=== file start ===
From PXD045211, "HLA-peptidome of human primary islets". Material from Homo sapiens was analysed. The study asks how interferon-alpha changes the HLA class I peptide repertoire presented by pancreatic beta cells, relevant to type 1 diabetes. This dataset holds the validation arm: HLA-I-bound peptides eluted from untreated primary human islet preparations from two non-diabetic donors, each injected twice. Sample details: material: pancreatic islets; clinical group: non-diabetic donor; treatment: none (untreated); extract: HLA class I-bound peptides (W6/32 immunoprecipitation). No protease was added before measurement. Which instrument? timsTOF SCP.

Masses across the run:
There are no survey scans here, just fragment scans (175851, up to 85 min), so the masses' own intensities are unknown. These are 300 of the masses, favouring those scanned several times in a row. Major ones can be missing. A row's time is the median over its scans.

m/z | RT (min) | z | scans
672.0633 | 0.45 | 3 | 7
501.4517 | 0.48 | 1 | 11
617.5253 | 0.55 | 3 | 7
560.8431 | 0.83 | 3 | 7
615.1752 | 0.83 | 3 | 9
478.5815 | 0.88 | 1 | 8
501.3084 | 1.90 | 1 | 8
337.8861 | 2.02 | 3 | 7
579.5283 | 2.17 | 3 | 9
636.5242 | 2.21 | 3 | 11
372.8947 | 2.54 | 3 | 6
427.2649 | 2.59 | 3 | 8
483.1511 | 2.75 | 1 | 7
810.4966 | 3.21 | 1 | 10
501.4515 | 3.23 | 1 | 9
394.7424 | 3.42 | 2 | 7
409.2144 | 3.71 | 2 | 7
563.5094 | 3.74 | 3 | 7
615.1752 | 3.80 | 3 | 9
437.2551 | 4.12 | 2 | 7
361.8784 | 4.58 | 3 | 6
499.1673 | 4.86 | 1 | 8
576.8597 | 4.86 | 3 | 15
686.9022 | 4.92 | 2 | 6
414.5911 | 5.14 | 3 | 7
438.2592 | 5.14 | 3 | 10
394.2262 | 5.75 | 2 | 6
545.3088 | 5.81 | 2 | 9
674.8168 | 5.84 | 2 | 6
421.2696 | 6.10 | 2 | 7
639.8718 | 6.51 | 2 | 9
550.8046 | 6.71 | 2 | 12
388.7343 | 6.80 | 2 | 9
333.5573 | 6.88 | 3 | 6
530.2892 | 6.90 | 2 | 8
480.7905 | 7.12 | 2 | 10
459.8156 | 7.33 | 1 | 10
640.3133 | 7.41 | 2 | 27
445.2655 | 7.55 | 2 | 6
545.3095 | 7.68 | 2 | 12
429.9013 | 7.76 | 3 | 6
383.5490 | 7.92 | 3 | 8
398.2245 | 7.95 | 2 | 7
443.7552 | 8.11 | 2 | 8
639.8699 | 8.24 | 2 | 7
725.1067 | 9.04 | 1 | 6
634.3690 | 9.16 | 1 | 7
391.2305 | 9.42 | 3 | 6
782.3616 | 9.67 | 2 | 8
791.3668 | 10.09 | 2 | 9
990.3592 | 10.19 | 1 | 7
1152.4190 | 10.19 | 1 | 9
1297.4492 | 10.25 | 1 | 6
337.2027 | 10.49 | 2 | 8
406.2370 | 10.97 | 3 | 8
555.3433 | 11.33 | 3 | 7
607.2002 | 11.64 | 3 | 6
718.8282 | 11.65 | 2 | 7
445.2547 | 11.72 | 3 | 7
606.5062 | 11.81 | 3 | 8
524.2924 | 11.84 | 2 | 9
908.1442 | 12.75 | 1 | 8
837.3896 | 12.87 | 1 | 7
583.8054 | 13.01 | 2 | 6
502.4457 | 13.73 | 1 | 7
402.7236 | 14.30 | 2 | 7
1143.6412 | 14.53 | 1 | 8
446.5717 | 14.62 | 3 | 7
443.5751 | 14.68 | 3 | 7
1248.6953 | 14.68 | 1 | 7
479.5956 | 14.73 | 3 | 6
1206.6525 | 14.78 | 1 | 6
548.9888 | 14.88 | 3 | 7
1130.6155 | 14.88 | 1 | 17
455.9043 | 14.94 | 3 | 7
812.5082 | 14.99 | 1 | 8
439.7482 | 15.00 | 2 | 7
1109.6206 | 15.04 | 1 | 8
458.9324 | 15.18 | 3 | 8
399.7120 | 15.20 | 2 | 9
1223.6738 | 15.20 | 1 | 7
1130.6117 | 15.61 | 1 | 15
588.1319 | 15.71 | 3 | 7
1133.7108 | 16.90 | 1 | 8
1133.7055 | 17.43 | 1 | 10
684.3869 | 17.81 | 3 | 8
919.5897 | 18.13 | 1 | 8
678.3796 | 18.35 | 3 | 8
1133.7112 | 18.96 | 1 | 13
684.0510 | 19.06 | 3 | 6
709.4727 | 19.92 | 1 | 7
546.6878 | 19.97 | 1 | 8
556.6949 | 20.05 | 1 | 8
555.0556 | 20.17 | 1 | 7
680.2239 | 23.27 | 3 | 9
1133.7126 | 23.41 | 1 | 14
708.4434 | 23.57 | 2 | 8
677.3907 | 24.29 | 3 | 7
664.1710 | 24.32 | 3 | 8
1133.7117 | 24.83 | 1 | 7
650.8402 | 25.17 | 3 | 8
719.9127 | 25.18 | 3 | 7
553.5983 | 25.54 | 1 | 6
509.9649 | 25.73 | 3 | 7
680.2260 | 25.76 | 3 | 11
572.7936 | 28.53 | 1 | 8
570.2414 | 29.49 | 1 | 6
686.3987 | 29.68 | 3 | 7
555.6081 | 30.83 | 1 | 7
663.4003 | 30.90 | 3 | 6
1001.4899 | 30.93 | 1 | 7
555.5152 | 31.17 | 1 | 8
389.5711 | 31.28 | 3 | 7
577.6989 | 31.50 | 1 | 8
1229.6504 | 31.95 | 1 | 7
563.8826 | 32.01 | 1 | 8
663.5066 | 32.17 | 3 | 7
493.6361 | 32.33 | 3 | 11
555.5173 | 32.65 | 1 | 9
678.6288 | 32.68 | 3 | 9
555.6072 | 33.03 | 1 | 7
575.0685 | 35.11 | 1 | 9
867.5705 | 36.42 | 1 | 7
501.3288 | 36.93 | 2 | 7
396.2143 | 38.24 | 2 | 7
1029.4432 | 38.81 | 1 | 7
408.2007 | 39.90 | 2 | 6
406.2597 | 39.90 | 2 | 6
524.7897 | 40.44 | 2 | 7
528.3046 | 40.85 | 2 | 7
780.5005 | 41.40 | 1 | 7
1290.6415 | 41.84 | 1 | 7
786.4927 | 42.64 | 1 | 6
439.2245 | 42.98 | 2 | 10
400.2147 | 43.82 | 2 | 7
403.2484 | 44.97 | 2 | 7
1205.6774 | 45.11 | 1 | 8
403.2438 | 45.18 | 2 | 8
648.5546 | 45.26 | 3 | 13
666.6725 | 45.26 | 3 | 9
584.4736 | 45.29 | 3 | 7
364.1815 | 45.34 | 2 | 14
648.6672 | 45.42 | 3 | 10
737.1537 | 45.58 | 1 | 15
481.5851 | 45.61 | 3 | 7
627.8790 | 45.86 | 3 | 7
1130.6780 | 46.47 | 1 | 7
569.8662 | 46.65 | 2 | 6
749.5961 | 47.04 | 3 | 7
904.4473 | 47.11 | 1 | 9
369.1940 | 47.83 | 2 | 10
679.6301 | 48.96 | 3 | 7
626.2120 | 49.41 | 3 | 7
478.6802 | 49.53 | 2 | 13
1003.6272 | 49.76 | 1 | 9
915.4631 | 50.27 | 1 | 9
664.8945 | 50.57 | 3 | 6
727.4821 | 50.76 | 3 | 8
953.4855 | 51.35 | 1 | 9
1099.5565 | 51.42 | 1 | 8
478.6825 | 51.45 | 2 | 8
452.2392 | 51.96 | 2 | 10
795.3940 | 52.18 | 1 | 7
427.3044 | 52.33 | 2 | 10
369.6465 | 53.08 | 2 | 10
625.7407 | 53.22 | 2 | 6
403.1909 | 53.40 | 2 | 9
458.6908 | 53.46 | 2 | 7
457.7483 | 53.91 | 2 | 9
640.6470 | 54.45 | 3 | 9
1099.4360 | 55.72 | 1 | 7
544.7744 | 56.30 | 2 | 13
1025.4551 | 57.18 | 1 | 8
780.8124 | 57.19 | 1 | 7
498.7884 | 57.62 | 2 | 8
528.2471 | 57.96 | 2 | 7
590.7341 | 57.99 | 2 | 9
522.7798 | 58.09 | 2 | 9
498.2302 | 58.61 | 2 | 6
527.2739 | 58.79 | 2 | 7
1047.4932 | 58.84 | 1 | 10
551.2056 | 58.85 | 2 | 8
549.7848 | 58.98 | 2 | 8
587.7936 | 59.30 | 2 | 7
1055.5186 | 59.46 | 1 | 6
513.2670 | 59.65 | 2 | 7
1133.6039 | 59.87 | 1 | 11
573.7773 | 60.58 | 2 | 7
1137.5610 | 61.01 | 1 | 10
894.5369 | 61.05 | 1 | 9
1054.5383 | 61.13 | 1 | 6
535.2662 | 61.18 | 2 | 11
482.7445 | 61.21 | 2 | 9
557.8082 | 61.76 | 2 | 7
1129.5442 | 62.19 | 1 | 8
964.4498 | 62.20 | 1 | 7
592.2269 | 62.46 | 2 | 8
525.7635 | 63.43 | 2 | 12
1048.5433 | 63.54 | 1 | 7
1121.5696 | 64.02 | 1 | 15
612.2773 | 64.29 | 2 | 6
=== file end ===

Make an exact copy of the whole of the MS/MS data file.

From PXD045211, "HLA-peptidome of human primary islets". Material from Homo sapiens was analysed. The study asks how interferon-alpha changes the HLA class I peptide repertoire presented by pancreatic beta cells, relevant to type 1 diabetes. This dataset holds the validation arm: HLA-I-bound peptides eluted from untreated primary human islet preparations from two non-diabetic donors, each injected twice. Sample details: material: pancreatic islets; clinical group: non-diabetic donor; treatment: none (untreated); extract: HLA class I-bound peptides (W6/32 immunoprecipitation). No protease was added before measurement. Which instrument? timsTOF SCP.

Masses across the run:
There are no survey scans here, just fragment scans (175851, up to 85 min), so the masses' own intensities are unknown. These are 300 of the masses, favouring those scanned several times in a row. Major ones can be missing. A row's time is the median over its scans.

m/z | RT (min) | z | scans
672.0633 | 0.45 | 3 | 7
501.4517 | 0.48 | 1 | 11
617.5253 | 0.55 | 3 | 7
560.8431 | 0.83 | 3 | 7
615.1752 | 0.83 | 3 | 9
478.5815 | 0.88 | 1 | 8
501.3084 | 1.90 | 1 | 8
337.8861 | 2.02 | 3 | 7
579.5283 | 2.17 | 3 | 9
636.5242 | 2.21 | 3 | 11
372.8947 | 2.54 | 3 | 6
427.2649 | 2.59 | 3 | 8
483.1511 | 2.75 | 1 | 7
810.4966 | 3.21 | 1 | 10
501.4515 | 3.23 | 1 | 9
394.7424 | 3.42 | 2 | 7
409.2144 | 3.71 | 2 | 7
563.5094 | 3.74 | 3 | 7
615.1752 | 3.80 | 3 | 9
437.2551 | 4.12 | 2 | 7
361.8784 | 4.58 | 3 | 6
499.1673 | 4.86 | 1 | 8
576.8597 | 4.86 | 3 | 15
686.9022 | 4.92 | 2 | 6
414.5911 | 5.14 | 3 | 7
438.2592 | 5.14 | 3 | 10
394.2262 | 5.75 | 2 | 6
545.3088 | 5.81 | 2 | 9
674.8168 | 5.84 | 2 | 6
421.2696 | 6.10 | 2 | 7
639.8718 | 6.51 | 2 | 9
550.8046 | 6.71 | 2 | 12
388.7343 | 6.80 | 2 | 9
333.5573 | 6.88 | 3 | 6
530.2892 | 6.90 | 2 | 8
480.7905 | 7.12 | 2 | 10
459.8156 | 7.33 | 1 | 10
640.3133 | 7.41 | 2 | 27
445.2655 | 7.55 | 2 | 6
545.3095 | 7.68 | 2 | 12
429.9013 | 7.76 | 3 | 6
383.5490 | 7.92 | 3 | 8
398.2245 | 7.95 | 2 | 7
443.7552 | 8.11 | 2 | 8
639.8699 | 8.24 | 2 | 7
725.1067 | 9.04 | 1 | 6
634.3690 | 9.16 | 1 | 7
391.2305 | 9.42 | 3 | 6
782.3616 | 9.67 | 2 | 8
791.3668 | 10.09 | 2 | 9
990.3592 | 10.19 | 1 | 7
1152.4190 | 10.19 | 1 | 9
1297.4492 | 10.25 | 1 | 6
337.2027 | 10.49 | 2 | 8
406.2370 | 10.97 | 3 | 8
555.3433 | 11.33 | 3 | 7
607.2002 | 11.64 | 3 | 6
718.8282 | 11.65 | 2 | 7
445.2547 | 11.72 | 3 | 7
606.5062 | 11.81 | 3 | 8
524.2924 | 11.84 | 2 | 9
908.1442 | 12.75 | 1 | 8
837.3896 | 12.87 | 1 | 7
583.8054 | 13.01 | 2 | 6
502.4457 | 13.73 | 1 | 7
402.7236 | 14.30 | 2 | 7
1143.6412 | 14.53 | 1 | 8
446.5717 | 14.62 | 3 | 7
443.5751 | 14.68 | 3 | 7
1248.6953 | 14.68 | 1 | 7
479.5956 | 14.73 | 3 | 6
1206.6525 | 14.78 | 1 | 6
548.9888 | 14.88 | 3 | 7
1130.6155 | 14.88 | 1 | 17
455.9043 | 14.94 | 3 | 7
812.5082 | 14.99 | 1 | 8
439.7482 | 15.00 | 2 | 7
1109.6206 | 15.04 | 1 | 8
458.9324 | 15.18 | 3 | 8
399.7120 | 15.20 | 2 | 9
1223.6738 | 15.20 | 1 | 7
1130.6117 | 15.61 | 1 | 15
588.1319 | 15.71 | 3 | 7
1133.7108 | 16.90 | 1 | 8
1133.7055 | 17.43 | 1 | 10
684.3869 | 17.81 | 3 | 8
919.5897 | 18.13 | 1 | 8
678.3796 | 18.35 | 3 | 8
1133.7112 | 18.96 | 1 | 13
684.0510 | 19.06 | 3 | 6
709.4727 | 19.92 | 1 | 7
546.6878 | 19.97 | 1 | 8
556.6949 | 20.05 | 1 | 8
555.0556 | 20.17 | 1 | 7
680.2239 | 23.27 | 3 | 9
1133.7126 | 23.41 | 1 | 14
708.4434 | 23.57 | 2 | 8
677.3907 | 24.29 | 3 | 7
664.1710 | 24.32 | 3 | 8
1133.7117 | 24.83 | 1 | 7
650.8402 | 25.17 | 3 | 8
719.9127 | 25.18 | 3 | 7
553.5983 | 25.54 | 1 | 6
509.9649 | 25.73 | 3 | 7
680.2260 | 25.76 | 3 | 11
572.7936 | 28.53 | 1 | 8
570.2414 | 29.49 | 1 | 6
686.3987 | 29.68 | 3 | 7
555.6081 | 30.83 | 1 | 7
663.4003 | 30.90 | 3 | 6
1001.4899 | 30.93 | 1 | 7
555.5152 | 31.17 | 1 | 8
389.5711 | 31.28 | 3 | 7
577.6989 | 31.50 | 1 | 8
1229.6504 | 31.95 | 1 | 7
563.8826 | 32.01 | 1 | 8
663.5066 | 32.17 | 3 | 7
493.6361 | 32.33 | 3 | 11
555.5173 | 32.65 | 1 | 9
678.6288 | 32.68 | 3 | 9
555.6072 | 33.03 | 1 | 7
575.0685 | 35.11 | 1 | 9
867.5705 | 36.42 | 1 | 7
501.3288 | 36.93 | 2 | 7
396.2143 | 38.24 | 2 | 7
1029.4432 | 38.81 | 1 | 7
408.2007 | 39.90 | 2 | 6
406.2597 | 39.90 | 2 | 6
524.7897 | 40.44 | 2 | 7
528.3046 | 40.85 | 2 | 7
780.5005 | 41.40 | 1 | 7
1290.6415 | 41.84 | 1 | 7
786.4927 | 42.64 | 1 | 6
439.2245 | 42.98 | 2 | 10
400.2147 | 43.82 | 2 | 7
403.2484 | 44.97 | 2 | 7
1205.6774 | 45.11 | 1 | 8
403.2438 | 45.18 | 2 | 8
648.5546 | 45.26 | 3 | 13
666.6725 | 45.26 | 3 | 9
584.4736 | 45.29 | 3 | 7
364.1815 | 45.34 | 2 | 14
648.6672 | 45.42 | 3 | 10
737.1537 | 45.58 | 1 | 15
481.5851 | 45.61 | 3 | 7
627.8790 | 45.86 | 3 | 7
1130.6780 | 46.47 | 1 | 7
569.8662 | 46.65 | 2 | 6
749.5961 | 47.04 | 3 | 7
904.4473 | 47.11 | 1 | 9
369.1940 | 47.83 | 2 | 10
679.6301 | 48.96 | 3 | 7
626.2120 | 49.41 | 3 | 7
478.6802 | 49.53 | 2 | 13
1003.6272 | 49.76 | 1 | 9
915.4631 | 50.27 | 1 | 9
664.8945 | 50.57 | 3 | 6
727.4821 | 50.76 | 3 | 8
953.4855 | 51.35 | 1 | 9
1099.5565 | 51.42 | 1 | 8
478.6825 | 51.45 | 2 | 8
452.2392 | 51.96 | 2 | 10
795.3940 | 52.18 | 1 | 7
427.3044 | 52.33 | 2 | 10
369.6465 | 53.08 | 2 | 10
625.7407 | 53.22 | 2 | 6
403.1909 | 53.40 | 2 | 9
458.6908 | 53.46 | 2 | 7
457.7483 | 53.91 | 2 | 9
640.6470 | 54.45 | 3 | 9
1099.4360 | 55.72 | 1 | 7
544.7744 | 56.30 | 2 | 13
1025.4551 | 57.18 | 1 | 8
780.8124 | 57.19 | 1 | 7
498.7884 | 57.62 | 2 | 8
528.2471 | 57.96 | 2 | 7
590.7341 | 57.99 | 2 | 9
522.7798 | 58.09 | 2 | 9
498.2302 | 58.61 | 2 | 6
527.2739 | 58.79 | 2 | 7
1047.4932 | 58.84 | 1 | 10
551.2056 | 58.85 | 2 | 8
549.7848 | 58.98 | 2 | 8
587.7936 | 59.30 | 2 | 7
1055.5186 | 59.46 | 1 | 6
513.2670 | 59.65 | 2 | 7
1133.6039 | 59.87 | 1 | 11
573.7773 | 60.58 | 2 | 7
1137.5610 | 61.01 | 1 | 10
894.5369 | 61.05 | 1 | 9
1054.5383 | 61.13 | 1 | 6
535.2662 | 61.18 | 2 | 11
482.7445 | 61.21 | 2 | 9
557.8082 | 61.76 | 2 | 7
1129.5442 | 62.19 | 1 | 8
964.4498 | 62.20 | 1 | 7
592.2269 | 62.46 | 2 | 8
525.7635 | 63.43 | 2 | 12
1048.5433 | 63.54 | 1 | 7
1121.5696 | 64.02 | 1 | 15
612.2773 | 64.29 | 2 | 6